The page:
By Lynn Walsh | May 20th, 2011
By: Mike Brannen
Storytelling may be a lost art in local TV. While there is a sporadic collection of stations determined to keep that art of reporting alive, most seem content to present simply the meat and potatoes of a story, rather than treat it as a full course dinner. The stations branding themselves as storytellers typically allow their on-air talent to take credit for humanizing subjects and making each report memorable. KARE’s Boyd Huppert, KGO’s Wayne Freedman, and KOMU’s Sarah Hill are masters of this craft, perfectly weaving words, pictures, and sounds seamlessly. Most of their work tells the stories of people in our communities. They remove themselves objectively from the dramatic, emotional, and comedic tales that make life interesting. But a photographer in New York last week took storytelling in a new direction.
WKTV’s Tim Fisher has been gaining attention virally this month. Fisher was sent out to cover a deadly house fire in Utica, NY. A family cried out, saying firefighters weren’t doing enough to save three people inside. One member outside of the house came at Fisher in a display of anger and fear. Firefighters fell to the ground, choking on the thick smoke. Fisher packaged the basic details for the 5 and 6 p.m. broadcasts as he would any other deadly fire.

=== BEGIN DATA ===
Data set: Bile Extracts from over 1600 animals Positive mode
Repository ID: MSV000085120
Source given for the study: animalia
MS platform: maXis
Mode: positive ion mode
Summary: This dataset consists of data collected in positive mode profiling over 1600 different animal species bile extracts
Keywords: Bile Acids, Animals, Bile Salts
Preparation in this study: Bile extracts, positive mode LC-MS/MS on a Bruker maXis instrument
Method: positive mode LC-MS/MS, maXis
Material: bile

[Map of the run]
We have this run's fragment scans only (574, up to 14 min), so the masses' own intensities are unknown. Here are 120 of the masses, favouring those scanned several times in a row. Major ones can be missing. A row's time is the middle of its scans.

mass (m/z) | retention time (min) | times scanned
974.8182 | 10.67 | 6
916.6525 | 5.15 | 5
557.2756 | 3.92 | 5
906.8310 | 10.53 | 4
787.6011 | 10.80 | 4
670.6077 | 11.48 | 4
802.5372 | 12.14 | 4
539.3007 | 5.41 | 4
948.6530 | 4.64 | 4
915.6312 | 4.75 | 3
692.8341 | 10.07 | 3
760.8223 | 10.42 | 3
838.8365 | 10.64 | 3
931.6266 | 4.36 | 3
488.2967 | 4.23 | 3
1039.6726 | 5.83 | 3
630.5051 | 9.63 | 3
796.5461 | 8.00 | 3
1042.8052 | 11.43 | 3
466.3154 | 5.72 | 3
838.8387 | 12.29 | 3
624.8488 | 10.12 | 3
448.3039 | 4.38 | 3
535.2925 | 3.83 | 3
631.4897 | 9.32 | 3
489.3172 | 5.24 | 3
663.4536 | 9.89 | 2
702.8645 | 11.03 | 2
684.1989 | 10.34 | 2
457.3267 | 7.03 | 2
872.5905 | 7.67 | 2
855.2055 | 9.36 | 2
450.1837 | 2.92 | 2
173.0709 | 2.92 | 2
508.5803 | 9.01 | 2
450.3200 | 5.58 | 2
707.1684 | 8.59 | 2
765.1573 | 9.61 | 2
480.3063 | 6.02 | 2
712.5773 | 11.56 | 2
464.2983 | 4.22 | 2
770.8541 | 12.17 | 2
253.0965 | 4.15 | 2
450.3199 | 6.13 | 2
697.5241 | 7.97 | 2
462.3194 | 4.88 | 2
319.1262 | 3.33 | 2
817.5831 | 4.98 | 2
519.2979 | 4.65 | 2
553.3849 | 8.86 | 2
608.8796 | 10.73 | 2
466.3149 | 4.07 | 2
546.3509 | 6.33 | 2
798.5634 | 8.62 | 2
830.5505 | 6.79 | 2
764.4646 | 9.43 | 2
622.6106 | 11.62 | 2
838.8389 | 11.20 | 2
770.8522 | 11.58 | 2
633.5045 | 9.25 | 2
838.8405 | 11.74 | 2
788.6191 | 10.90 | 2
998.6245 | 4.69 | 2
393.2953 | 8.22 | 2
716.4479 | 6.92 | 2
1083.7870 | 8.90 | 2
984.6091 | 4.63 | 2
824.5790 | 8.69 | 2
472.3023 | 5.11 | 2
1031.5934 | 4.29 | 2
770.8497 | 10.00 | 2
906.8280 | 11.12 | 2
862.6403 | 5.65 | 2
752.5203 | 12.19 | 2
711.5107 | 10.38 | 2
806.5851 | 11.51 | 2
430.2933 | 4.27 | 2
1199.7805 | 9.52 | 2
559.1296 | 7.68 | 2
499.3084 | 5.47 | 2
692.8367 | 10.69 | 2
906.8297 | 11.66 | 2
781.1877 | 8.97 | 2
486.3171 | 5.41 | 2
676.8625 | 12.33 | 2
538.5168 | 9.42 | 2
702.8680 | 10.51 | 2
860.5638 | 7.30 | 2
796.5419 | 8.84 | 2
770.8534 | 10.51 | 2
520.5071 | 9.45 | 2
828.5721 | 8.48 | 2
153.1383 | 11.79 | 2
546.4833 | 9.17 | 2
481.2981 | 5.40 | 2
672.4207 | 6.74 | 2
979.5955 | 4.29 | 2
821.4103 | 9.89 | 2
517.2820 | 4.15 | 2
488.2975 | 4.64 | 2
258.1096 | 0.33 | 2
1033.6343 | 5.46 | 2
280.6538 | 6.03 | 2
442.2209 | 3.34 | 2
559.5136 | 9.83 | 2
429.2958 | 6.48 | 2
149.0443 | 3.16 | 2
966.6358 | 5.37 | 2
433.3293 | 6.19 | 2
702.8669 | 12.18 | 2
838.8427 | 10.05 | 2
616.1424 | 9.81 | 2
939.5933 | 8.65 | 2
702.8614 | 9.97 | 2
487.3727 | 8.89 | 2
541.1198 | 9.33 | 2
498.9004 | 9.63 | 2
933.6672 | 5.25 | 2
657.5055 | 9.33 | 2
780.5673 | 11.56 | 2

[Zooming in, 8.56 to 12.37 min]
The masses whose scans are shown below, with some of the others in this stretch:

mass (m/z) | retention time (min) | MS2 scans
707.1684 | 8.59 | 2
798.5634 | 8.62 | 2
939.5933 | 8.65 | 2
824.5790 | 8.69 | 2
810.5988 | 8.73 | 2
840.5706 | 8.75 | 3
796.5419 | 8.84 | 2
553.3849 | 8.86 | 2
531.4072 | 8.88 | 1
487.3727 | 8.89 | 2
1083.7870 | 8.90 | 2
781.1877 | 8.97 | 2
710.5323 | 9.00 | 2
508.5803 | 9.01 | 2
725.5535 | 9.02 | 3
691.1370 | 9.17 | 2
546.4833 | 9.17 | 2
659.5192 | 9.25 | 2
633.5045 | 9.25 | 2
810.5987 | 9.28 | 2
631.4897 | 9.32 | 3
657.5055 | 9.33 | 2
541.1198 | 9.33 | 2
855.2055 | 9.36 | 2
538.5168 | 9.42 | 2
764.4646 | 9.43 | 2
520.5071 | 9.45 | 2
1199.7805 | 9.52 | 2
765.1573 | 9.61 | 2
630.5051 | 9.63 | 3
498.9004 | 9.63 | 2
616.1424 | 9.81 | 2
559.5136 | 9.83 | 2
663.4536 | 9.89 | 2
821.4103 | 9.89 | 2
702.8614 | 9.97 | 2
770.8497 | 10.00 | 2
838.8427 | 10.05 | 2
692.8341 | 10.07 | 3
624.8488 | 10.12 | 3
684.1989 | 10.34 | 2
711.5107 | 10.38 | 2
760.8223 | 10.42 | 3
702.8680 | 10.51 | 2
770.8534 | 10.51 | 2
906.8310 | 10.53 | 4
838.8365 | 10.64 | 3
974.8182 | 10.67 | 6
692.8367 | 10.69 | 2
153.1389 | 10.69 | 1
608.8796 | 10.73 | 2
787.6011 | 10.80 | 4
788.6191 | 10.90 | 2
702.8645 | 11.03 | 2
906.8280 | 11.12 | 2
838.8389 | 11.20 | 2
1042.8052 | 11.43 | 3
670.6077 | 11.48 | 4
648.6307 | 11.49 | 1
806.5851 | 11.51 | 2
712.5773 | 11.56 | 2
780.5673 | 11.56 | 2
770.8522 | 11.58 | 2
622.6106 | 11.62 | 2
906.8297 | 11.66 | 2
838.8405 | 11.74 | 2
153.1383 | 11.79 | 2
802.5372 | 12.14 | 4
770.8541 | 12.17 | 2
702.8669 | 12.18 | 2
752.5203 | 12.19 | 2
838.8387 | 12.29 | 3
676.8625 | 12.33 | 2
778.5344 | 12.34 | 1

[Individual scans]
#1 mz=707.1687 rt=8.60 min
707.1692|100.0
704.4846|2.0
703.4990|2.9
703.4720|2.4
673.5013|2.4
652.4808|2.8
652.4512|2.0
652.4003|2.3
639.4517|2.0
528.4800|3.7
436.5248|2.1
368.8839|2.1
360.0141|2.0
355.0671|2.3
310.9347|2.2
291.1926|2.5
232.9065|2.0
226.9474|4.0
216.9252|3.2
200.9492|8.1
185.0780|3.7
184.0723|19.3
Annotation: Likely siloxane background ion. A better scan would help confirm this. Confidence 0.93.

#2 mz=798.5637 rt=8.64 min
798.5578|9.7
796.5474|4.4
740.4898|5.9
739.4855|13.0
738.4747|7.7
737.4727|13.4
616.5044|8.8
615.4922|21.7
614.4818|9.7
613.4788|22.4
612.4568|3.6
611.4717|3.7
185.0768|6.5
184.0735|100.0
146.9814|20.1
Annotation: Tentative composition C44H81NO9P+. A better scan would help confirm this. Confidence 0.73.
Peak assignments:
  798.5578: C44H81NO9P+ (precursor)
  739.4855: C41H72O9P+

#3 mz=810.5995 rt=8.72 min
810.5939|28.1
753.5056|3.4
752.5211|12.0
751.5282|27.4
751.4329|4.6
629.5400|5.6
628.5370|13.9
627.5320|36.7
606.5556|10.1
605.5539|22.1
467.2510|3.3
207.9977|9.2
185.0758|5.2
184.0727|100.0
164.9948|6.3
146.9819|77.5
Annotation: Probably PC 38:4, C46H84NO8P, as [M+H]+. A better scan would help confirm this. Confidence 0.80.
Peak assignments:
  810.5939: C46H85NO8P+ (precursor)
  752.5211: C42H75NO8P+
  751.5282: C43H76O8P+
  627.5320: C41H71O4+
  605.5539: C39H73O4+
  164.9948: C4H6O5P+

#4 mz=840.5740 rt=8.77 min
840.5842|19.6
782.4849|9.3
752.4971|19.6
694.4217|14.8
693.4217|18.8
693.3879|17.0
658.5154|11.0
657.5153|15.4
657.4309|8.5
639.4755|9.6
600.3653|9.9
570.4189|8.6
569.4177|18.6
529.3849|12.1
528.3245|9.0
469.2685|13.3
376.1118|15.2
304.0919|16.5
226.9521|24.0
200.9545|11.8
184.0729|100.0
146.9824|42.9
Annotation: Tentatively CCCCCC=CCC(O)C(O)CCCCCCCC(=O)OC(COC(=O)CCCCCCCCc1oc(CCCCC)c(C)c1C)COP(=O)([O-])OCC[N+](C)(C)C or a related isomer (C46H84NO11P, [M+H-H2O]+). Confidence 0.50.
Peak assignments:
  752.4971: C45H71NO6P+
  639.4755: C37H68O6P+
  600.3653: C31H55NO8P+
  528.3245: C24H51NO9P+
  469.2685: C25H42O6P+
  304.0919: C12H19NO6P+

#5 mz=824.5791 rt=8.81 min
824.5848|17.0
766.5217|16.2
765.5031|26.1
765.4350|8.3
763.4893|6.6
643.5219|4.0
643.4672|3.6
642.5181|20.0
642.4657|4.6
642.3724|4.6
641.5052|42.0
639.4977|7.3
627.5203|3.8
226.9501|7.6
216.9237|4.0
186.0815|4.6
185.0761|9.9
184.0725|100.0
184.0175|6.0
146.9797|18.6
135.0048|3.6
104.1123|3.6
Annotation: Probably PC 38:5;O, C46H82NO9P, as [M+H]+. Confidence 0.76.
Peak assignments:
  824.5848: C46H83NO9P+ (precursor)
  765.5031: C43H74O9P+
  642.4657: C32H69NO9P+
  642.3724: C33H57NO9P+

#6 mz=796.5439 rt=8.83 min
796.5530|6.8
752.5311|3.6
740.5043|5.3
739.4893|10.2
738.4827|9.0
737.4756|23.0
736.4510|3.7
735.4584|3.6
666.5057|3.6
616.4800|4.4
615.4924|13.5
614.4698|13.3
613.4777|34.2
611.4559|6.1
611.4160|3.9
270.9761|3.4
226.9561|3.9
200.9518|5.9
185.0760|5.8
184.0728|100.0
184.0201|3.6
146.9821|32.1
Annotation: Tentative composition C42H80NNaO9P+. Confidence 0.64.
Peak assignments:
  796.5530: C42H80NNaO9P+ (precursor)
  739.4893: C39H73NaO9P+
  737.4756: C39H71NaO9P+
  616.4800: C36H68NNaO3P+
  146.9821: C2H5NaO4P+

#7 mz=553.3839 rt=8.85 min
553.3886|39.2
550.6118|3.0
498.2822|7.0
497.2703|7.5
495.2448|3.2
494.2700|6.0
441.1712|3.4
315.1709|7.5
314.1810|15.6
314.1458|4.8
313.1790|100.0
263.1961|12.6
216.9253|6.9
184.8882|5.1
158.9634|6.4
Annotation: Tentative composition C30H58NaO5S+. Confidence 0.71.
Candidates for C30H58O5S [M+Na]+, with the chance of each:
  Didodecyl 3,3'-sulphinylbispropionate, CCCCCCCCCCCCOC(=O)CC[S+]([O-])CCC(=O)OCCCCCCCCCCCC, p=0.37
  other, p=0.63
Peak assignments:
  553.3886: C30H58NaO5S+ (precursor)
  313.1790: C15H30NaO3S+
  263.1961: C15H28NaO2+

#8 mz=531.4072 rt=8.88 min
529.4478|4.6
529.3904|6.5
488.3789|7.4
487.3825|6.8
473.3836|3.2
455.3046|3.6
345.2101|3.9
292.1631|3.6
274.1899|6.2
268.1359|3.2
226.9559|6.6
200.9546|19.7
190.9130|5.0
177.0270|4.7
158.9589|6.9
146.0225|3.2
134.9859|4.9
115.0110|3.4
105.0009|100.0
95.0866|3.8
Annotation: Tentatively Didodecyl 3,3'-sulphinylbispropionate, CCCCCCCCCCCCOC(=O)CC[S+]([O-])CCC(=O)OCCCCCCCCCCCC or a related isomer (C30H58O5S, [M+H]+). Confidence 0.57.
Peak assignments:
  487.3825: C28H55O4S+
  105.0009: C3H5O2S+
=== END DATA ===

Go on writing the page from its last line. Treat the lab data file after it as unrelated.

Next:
Then, he took it even further, producing a 7-minute story narrative of what happened that day for the station’s web site. He provided more context for the man who aggressively pushed him. He took more time to show how beaten and embattled were the firefighters. He used words, pictures, sounds, AND PERSPECTIVE to tell the story. The viewer had a new angle to what in most cases would appear a routine house fire.
Most importantly, the story’s details dictated how long the piece should run. It’s refreshing, it’s different, and it’s unique.
Adding “perspective” to a story may sound like adding subjectivity to a story. I think in some cases it is okay, because in all storytelling accounts, subjectivity exists. As humans, we add flavor to a story based on how we tell it. We highlight details we find more important or interesting. Journalism requires objectivity when necessary information needs to be distilled. Objectivity exists as a means of remaining ethical when addressing tenuous topics.
I’m curious how it would look if stations explored adding more perspective like Fisher’s. I envision it wouldn’t go over well with some. Not everyone wants a “full course dinner.” Sometimes they prefer just the meat and potatoes of a story. I’ll take the former every once in a while, just to try something a little different.
There’s one more thing to take away from Fisher’s work. After garnering a huge response online in the early evening, WKTV chose to air the 7-minute piece in its entirety in its 11 p.m. newscast. It’s a brilliant move that seems like an obvious decision…on the surface. In reality, stations often forget they have fascinating web content that people might want to see on TV. Rarely does a project of this length originating on the web appear uncut for air. The fact that this piece was an exception to the rule speaks volumes about the excellent quality of Fisher’s anecdote.
Mike Brannen is a morning newscast producer for KIRO7, the CBS affiliate in Seattle. He recently received a Master’s Degree from the University of Missouri-Columbia and completed his thesis, Motivational Use of Twitter. He previously worked multiple positions at KOMU-TV in Columbia, Missouri during the past four years.